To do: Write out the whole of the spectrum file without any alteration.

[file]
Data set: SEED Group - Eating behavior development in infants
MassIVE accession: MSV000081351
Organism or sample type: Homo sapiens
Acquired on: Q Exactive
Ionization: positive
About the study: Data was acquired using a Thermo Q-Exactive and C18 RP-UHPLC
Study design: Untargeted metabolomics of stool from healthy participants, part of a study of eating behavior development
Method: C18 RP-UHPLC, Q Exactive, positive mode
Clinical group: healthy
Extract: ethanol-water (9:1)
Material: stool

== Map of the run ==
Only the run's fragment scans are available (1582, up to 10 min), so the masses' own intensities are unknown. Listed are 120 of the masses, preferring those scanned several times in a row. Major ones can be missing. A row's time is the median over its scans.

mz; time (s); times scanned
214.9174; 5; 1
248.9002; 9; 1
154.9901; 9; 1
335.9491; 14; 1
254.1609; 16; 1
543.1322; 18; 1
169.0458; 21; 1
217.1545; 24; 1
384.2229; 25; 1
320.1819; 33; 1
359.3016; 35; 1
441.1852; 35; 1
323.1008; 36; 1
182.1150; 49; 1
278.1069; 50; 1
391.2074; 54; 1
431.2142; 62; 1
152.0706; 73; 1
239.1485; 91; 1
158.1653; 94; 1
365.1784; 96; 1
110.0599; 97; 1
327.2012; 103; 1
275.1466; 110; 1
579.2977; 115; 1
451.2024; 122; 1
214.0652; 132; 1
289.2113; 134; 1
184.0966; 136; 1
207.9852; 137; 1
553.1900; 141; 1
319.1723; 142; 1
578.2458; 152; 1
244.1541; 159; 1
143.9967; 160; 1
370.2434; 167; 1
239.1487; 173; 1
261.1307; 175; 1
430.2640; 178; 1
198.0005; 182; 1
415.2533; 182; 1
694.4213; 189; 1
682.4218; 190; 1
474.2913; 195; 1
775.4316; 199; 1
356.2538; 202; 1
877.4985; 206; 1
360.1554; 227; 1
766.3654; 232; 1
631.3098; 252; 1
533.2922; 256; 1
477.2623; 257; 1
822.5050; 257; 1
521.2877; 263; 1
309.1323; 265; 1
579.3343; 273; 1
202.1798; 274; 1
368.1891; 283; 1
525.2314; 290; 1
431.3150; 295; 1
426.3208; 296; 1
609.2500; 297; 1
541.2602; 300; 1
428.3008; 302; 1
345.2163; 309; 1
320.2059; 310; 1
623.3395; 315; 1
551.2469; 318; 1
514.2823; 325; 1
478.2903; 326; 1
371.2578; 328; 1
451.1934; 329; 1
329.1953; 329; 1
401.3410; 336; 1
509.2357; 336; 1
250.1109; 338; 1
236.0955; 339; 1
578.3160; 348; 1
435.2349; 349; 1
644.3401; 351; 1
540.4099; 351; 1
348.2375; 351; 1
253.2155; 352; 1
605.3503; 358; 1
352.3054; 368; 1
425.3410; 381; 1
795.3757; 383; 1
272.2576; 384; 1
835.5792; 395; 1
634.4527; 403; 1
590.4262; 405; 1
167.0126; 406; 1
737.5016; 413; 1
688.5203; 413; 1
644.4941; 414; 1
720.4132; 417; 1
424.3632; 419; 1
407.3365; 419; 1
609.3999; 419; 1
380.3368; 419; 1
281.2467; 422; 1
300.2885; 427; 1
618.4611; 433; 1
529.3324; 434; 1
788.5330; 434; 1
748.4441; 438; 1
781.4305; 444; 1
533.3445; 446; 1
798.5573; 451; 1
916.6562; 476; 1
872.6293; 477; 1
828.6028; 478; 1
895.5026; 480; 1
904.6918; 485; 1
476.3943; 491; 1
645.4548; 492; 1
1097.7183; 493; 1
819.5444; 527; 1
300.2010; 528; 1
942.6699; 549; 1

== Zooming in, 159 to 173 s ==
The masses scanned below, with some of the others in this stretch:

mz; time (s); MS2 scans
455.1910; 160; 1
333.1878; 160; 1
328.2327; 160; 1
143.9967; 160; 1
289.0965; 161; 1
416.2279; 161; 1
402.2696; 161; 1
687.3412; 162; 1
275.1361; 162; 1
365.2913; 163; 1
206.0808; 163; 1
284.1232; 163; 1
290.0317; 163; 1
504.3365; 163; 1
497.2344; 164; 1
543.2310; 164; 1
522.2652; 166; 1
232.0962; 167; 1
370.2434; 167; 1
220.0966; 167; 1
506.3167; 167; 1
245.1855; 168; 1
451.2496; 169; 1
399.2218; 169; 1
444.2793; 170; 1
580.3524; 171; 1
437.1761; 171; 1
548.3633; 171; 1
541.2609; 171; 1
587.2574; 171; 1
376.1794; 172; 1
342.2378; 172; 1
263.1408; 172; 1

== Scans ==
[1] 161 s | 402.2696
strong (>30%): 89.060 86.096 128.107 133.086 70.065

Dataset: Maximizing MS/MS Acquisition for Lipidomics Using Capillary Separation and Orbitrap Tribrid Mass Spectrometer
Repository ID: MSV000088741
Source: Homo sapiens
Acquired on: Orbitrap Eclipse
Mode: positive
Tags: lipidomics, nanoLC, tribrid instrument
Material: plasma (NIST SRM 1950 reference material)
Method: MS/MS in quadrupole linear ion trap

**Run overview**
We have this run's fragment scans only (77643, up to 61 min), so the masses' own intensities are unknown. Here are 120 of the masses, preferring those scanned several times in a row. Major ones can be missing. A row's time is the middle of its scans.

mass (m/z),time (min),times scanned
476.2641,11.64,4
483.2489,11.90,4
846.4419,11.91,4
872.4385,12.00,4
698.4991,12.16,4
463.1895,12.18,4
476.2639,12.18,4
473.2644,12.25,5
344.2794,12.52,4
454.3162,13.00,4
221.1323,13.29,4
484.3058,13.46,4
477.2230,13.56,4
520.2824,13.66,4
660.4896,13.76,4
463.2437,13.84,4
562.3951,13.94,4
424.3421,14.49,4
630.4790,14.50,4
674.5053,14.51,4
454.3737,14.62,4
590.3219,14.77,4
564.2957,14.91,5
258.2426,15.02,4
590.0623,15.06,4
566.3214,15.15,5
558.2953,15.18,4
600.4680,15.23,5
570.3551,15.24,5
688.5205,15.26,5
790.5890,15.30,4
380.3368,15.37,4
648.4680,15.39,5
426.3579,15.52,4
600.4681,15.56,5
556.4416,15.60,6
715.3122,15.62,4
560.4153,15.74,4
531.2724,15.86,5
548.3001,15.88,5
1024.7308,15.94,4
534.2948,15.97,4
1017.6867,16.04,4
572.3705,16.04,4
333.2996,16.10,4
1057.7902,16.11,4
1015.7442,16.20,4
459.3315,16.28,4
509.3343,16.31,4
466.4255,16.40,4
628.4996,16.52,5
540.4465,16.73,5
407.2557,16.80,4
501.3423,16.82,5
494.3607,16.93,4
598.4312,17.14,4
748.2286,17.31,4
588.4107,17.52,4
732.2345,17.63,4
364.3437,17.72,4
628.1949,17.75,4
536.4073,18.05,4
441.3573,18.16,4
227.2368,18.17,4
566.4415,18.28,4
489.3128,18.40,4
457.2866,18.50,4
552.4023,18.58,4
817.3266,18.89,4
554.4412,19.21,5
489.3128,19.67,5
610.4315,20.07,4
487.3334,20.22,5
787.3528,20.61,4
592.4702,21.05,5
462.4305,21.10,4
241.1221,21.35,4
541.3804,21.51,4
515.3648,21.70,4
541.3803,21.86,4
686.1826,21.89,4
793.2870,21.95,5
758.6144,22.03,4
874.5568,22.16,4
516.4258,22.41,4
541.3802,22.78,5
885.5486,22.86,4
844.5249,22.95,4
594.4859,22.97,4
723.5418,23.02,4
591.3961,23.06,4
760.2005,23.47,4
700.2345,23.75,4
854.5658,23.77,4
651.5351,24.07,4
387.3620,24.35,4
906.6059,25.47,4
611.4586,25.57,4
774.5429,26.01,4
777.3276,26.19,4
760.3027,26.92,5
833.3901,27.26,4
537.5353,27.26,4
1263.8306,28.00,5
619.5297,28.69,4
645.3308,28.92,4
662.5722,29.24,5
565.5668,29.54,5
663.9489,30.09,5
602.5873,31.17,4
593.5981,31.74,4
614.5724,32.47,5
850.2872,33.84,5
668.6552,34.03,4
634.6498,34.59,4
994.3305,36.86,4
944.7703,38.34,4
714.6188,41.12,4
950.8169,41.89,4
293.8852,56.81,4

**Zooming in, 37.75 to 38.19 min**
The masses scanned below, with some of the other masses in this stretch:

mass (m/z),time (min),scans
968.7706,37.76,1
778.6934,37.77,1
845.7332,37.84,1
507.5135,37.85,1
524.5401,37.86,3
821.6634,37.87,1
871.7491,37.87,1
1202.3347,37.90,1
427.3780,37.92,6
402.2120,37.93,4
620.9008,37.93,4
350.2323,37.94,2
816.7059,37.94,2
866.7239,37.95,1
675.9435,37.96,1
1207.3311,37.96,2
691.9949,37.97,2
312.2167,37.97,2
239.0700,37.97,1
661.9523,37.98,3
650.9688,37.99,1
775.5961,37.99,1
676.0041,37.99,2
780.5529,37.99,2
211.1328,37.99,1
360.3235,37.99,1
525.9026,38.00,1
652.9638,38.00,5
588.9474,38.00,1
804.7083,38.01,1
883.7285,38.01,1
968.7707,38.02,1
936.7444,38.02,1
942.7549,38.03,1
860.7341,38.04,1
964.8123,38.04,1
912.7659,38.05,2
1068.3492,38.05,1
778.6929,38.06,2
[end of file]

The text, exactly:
Data set: SEED Group - Eating behavior development in infants
MassIVE accession: MSV000081351
Organism or sample type: Homo sapiens
Acquired on: Q Exactive
Ionization: positive
About the study: Data was acquired using a Thermo Q-Exactive and C18 RP-UHPLC
Study design: Untargeted metabolomics of stool from healthy participants, part of a study of eating behavior development
Method: C18 RP-UHPLC, Q Exactive, positive mode
Clinical group: healthy
Extract: ethanol-water (9:1)
Material: stool

== Map of the run ==
Only the run's fragment scans are available (1582, up to 10 min), so the masses' own intensities are unknown. Listed are 120 of the masses, preferring those scanned several times in a row. Major ones can be missing. A row's time is the median over its scans.

mz; time (s); times scanned
214.9174; 5; 1
248.9002; 9; 1
154.9901; 9; 1
335.9491; 14; 1
254.1609; 16; 1
543.1322; 18; 1
169.0458; 21; 1
217.1545; 24; 1
384.2229; 25; 1
320.1819; 33; 1
359.3016; 35; 1
441.1852; 35; 1
323.1008; 36; 1
182.1150; 49; 1
278.1069; 50; 1
391.2074; 54; 1
431.2142; 62; 1
152.0706; 73; 1
239.1485; 91; 1
158.1653; 94; 1
365.1784; 96; 1
110.0599; 97; 1
327.2012; 103; 1
275.1466; 110; 1
579.2977; 115; 1
451.2024; 122; 1
214.0652; 132; 1
289.2113; 134; 1
184.0966; 136; 1
207.9852; 137; 1
553.1900; 141; 1
319.1723; 142; 1
578.2458; 152; 1
244.1541; 159; 1
143.9967; 160; 1
370.2434; 167; 1
239.1487; 173; 1
261.1307; 175; 1
430.2640; 178; 1
198.0005; 182; 1
415.2533; 182; 1
694.4213; 189; 1
682.4218; 190; 1
474.2913; 195; 1
775.4316; 199; 1
356.2538; 202; 1
877.4985; 206; 1
360.1554; 227; 1
766.3654; 232; 1
631.3098; 252; 1
533.2922; 256; 1
477.2623; 257; 1
822.5050; 257; 1
521.2877; 263; 1
309.1323; 265; 1
579.3343; 273; 1
202.1798; 274; 1
368.1891; 283; 1
525.2314; 290; 1
431.3150; 295; 1
426.3208; 296; 1
609.2500; 297; 1
541.2602; 300; 1
428.3008; 302; 1
345.2163; 309; 1
320.2059; 310; 1
623.3395; 315; 1
551.2469; 318; 1
514.2823; 325; 1
478.2903; 326; 1
371.2578; 328; 1
451.1934; 329; 1
329.1953; 329; 1
401.3410; 336; 1
509.2357; 336; 1
250.1109; 338; 1
236.0955; 339; 1
578.3160; 348; 1
435.2349; 349; 1
644.3401; 351; 1
540.4099; 351; 1
348.2375; 351; 1
253.2155; 352; 1
605.3503; 358; 1
352.3054; 368; 1
425.3410; 381; 1
795.3757; 383; 1
272.2576; 384; 1
835.5792; 395; 1
634.4527; 403; 1
590.4262; 405; 1
167.0126; 406; 1
737.5016; 413; 1
688.5203; 413; 1
644.4941; 414; 1
720.4132; 417; 1
424.3632; 419; 1
407.3365; 419; 1
609.3999; 419; 1
380.3368; 419; 1
281.2467; 422; 1
300.2885; 427; 1
618.4611; 433; 1
529.3324; 434; 1
788.5330; 434; 1
748.4441; 438; 1
781.4305; 444; 1
533.3445; 446; 1
798.5573; 451; 1
916.6562; 476; 1
872.6293; 477; 1
828.6028; 478; 1
895.5026; 480; 1
904.6918; 485; 1
476.3943; 491; 1
645.4548; 492; 1
1097.7183; 493; 1
819.5444; 527; 1
300.2010; 528; 1
942.6699; 549; 1

== Zooming in, 159 to 173 s ==
The masses scanned below, with some of the others in this stretch:

mz; time (s); MS2 scans
455.1910; 160; 1
333.1878; 160; 1
328.2327; 160; 1
143.9967; 160; 1
289.0965; 161; 1
416.2279; 161; 1
402.2696; 161; 1
687.3412; 162; 1
275.1361; 162; 1
365.2913; 163; 1
206.0808; 163; 1
284.1232; 163; 1
290.0317; 163; 1
504.3365; 163; 1
497.2344; 164; 1
543.2310; 164; 1
522.2652; 166; 1
232.0962; 167; 1
370.2434; 167; 1
220.0966; 167; 1
506.3167; 167; 1
245.1855; 168; 1
451.2496; 169; 1
399.2218; 169; 1
444.2793; 170; 1
580.3524; 171; 1
437.1761; 171; 1
548.3633; 171; 1
541.2609; 171; 1
587.2574; 171; 1
376.1794; 172; 1
342.2378; 172; 1
263.1408; 172; 1

== Scans ==
[1] 161 s | 402.2696
strong (>30%): 89.060 86.096 128.107 133.086 70.065

Dataset: Maximizing MS/MS Acquisition for Lipidomics Using Capillary Separation and Orbitrap Tribrid Mass Spectrometer
Repository ID: MSV000088741
Source: Homo sapiens
Acquired on: Orbitrap Eclipse
Mode: positive
Tags: lipidomics, nanoLC, tribrid instrument
Material: plasma (NIST SRM 1950 reference material)
Method: MS/MS in quadrupole linear ion trap

**Run overview**
We have this run's fragment scans only (77643, up to 61 min), so the masses' own intensities are unknown. Here are 120 of the masses, preferring those scanned several times in a row. Major ones can be missing. A row's time is the middle of its scans.

mass (m/z),time (min),times scanned
476.2641,11.64,4
483.2489,11.90,4
846.4419,11.91,4
872.4385,12.00,4
698.4991,12.16,4
463.1895,12.18,4
476.2639,12.18,4
473.2644,12.25,5
344.2794,12.52,4
454.3162,13.00,4
221.1323,13.29,4
484.3058,13.46,4
477.2230,13.56,4
520.2824,13.66,4
660.4896,13.76,4
463.2437,13.84,4
562.3951,13.94,4
424.3421,14.49,4
630.4790,14.50,4
674.5053,14.51,4
454.3737,14.62,4
590.3219,14.77,4
564.2957,14.91,5
258.2426,15.02,4
590.0623,15.06,4
566.3214,15.15,5
558.2953,15.18,4
600.4680,15.23,5
570.3551,15.24,5
688.5205,15.26,5
790.5890,15.30,4
380.3368,15.37,4
648.4680,15.39,5
426.3579,15.52,4
600.4681,15.56,5
556.4416,15.60,6
715.3122,15.62,4
560.4153,15.74,4
531.2724,15.86,5
548.3001,15.88,5
1024.7308,15.94,4
534.2948,15.97,4
1017.6867,16.04,4
572.3705,16.04,4
333.2996,16.10,4
1057.7902,16.11,4
1015.7442,16.20,4
459.3315,16.28,4
509.3343,16.31,4
466.4255,16.40,4
628.4996,16.52,5
540.4465,16.73,5
407.2557,16.80,4
501.3423,16.82,5
494.3607,16.93,4
598.4312,17.14,4
748.2286,17.31,4
588.4107,17.52,4
732.2345,17.63,4
364.3437,17.72,4
628.1949,17.75,4
536.4073,18.05,4
441.3573,18.16,4
227.2368,18.17,4
566.4415,18.28,4
489.3128,18.40,4
457.2866,18.50,4
552.4023,18.58,4
817.3266,18.89,4
554.4412,19.21,5
489.3128,19.67,5
610.4315,20.07,4
487.3334,20.22,5
787.3528,20.61,4
592.4702,21.05,5
462.4305,21.10,4
241.1221,21.35,4
541.3804,21.51,4
515.3648,21.70,4
541.3803,21.86,4
686.1826,21.89,4
793.2870,21.95,5
758.6144,22.03,4
874.5568,22.16,4
516.4258,22.41,4
541.3802,22.78,5
885.5486,22.86,4
844.5249,22.95,4
594.4859,22.97,4
723.5418,23.02,4
591.3961,23.06,4
760.2005,23.47,4
700.2345,23.75,4
854.5658,23.77,4
651.5351,24.07,4
387.3620,24.35,4
906.6059,25.47,4
611.4586,25.57,4
774.5429,26.01,4
777.3276,26.19,4
760.3027,26.92,5
833.3901,27.26,4
537.5353,27.26,4
1263.8306,28.00,5
619.5297,28.69,4
645.3308,28.92,4
662.5722,29.24,5
565.5668,29.54,5
663.9489,30.09,5
602.5873,31.17,4
593.5981,31.74,4
614.5724,32.47,5
850.2872,33.84,5
668.6552,34.03,4
634.6498,34.59,4
994.3305,36.86,4
944.7703,38.34,4
714.6188,41.12,4
950.8169,41.89,4
293.8852,56.81,4

**Zooming in, 37.75 to 38.19 min**
The masses scanned below, with some of the other masses in this stretch:

mass (m/z),time (min),scans
968.7706,37.76,1
778.6934,37.77,1
845.7332,37.84,1
507.5135,37.85,1
524.5401,37.86,3
821.6634,37.87,1
871.7491,37.87,1
1202.3347,37.90,1
427.3780,37.92,6
402.2120,37.93,4
620.9008,37.93,4
350.2323,37.94,2
816.7059,37.94,2
866.7239,37.95,1
675.9435,37.96,1
1207.3311,37.96,2
691.9949,37.97,2
312.2167,37.97,2
239.0700,37.97,1
661.9523,37.98,3
650.9688,37.99,1
775.5961,37.99,1
676.0041,37.99,2
780.5529,37.99,2
211.1328,37.99,1
360.3235,37.99,1
525.9026,38.00,1
652.9638,38.00,5
588.9474,38.00,1
804.7083,38.01,1
883.7285,38.01,1
968.7707,38.02,1
936.7444,38.02,1
942.7549,38.03,1
860.7341,38.04,1
964.8123,38.04,1
912.7659,38.05,2
1068.3492,38.05,1
778.6929,38.06,2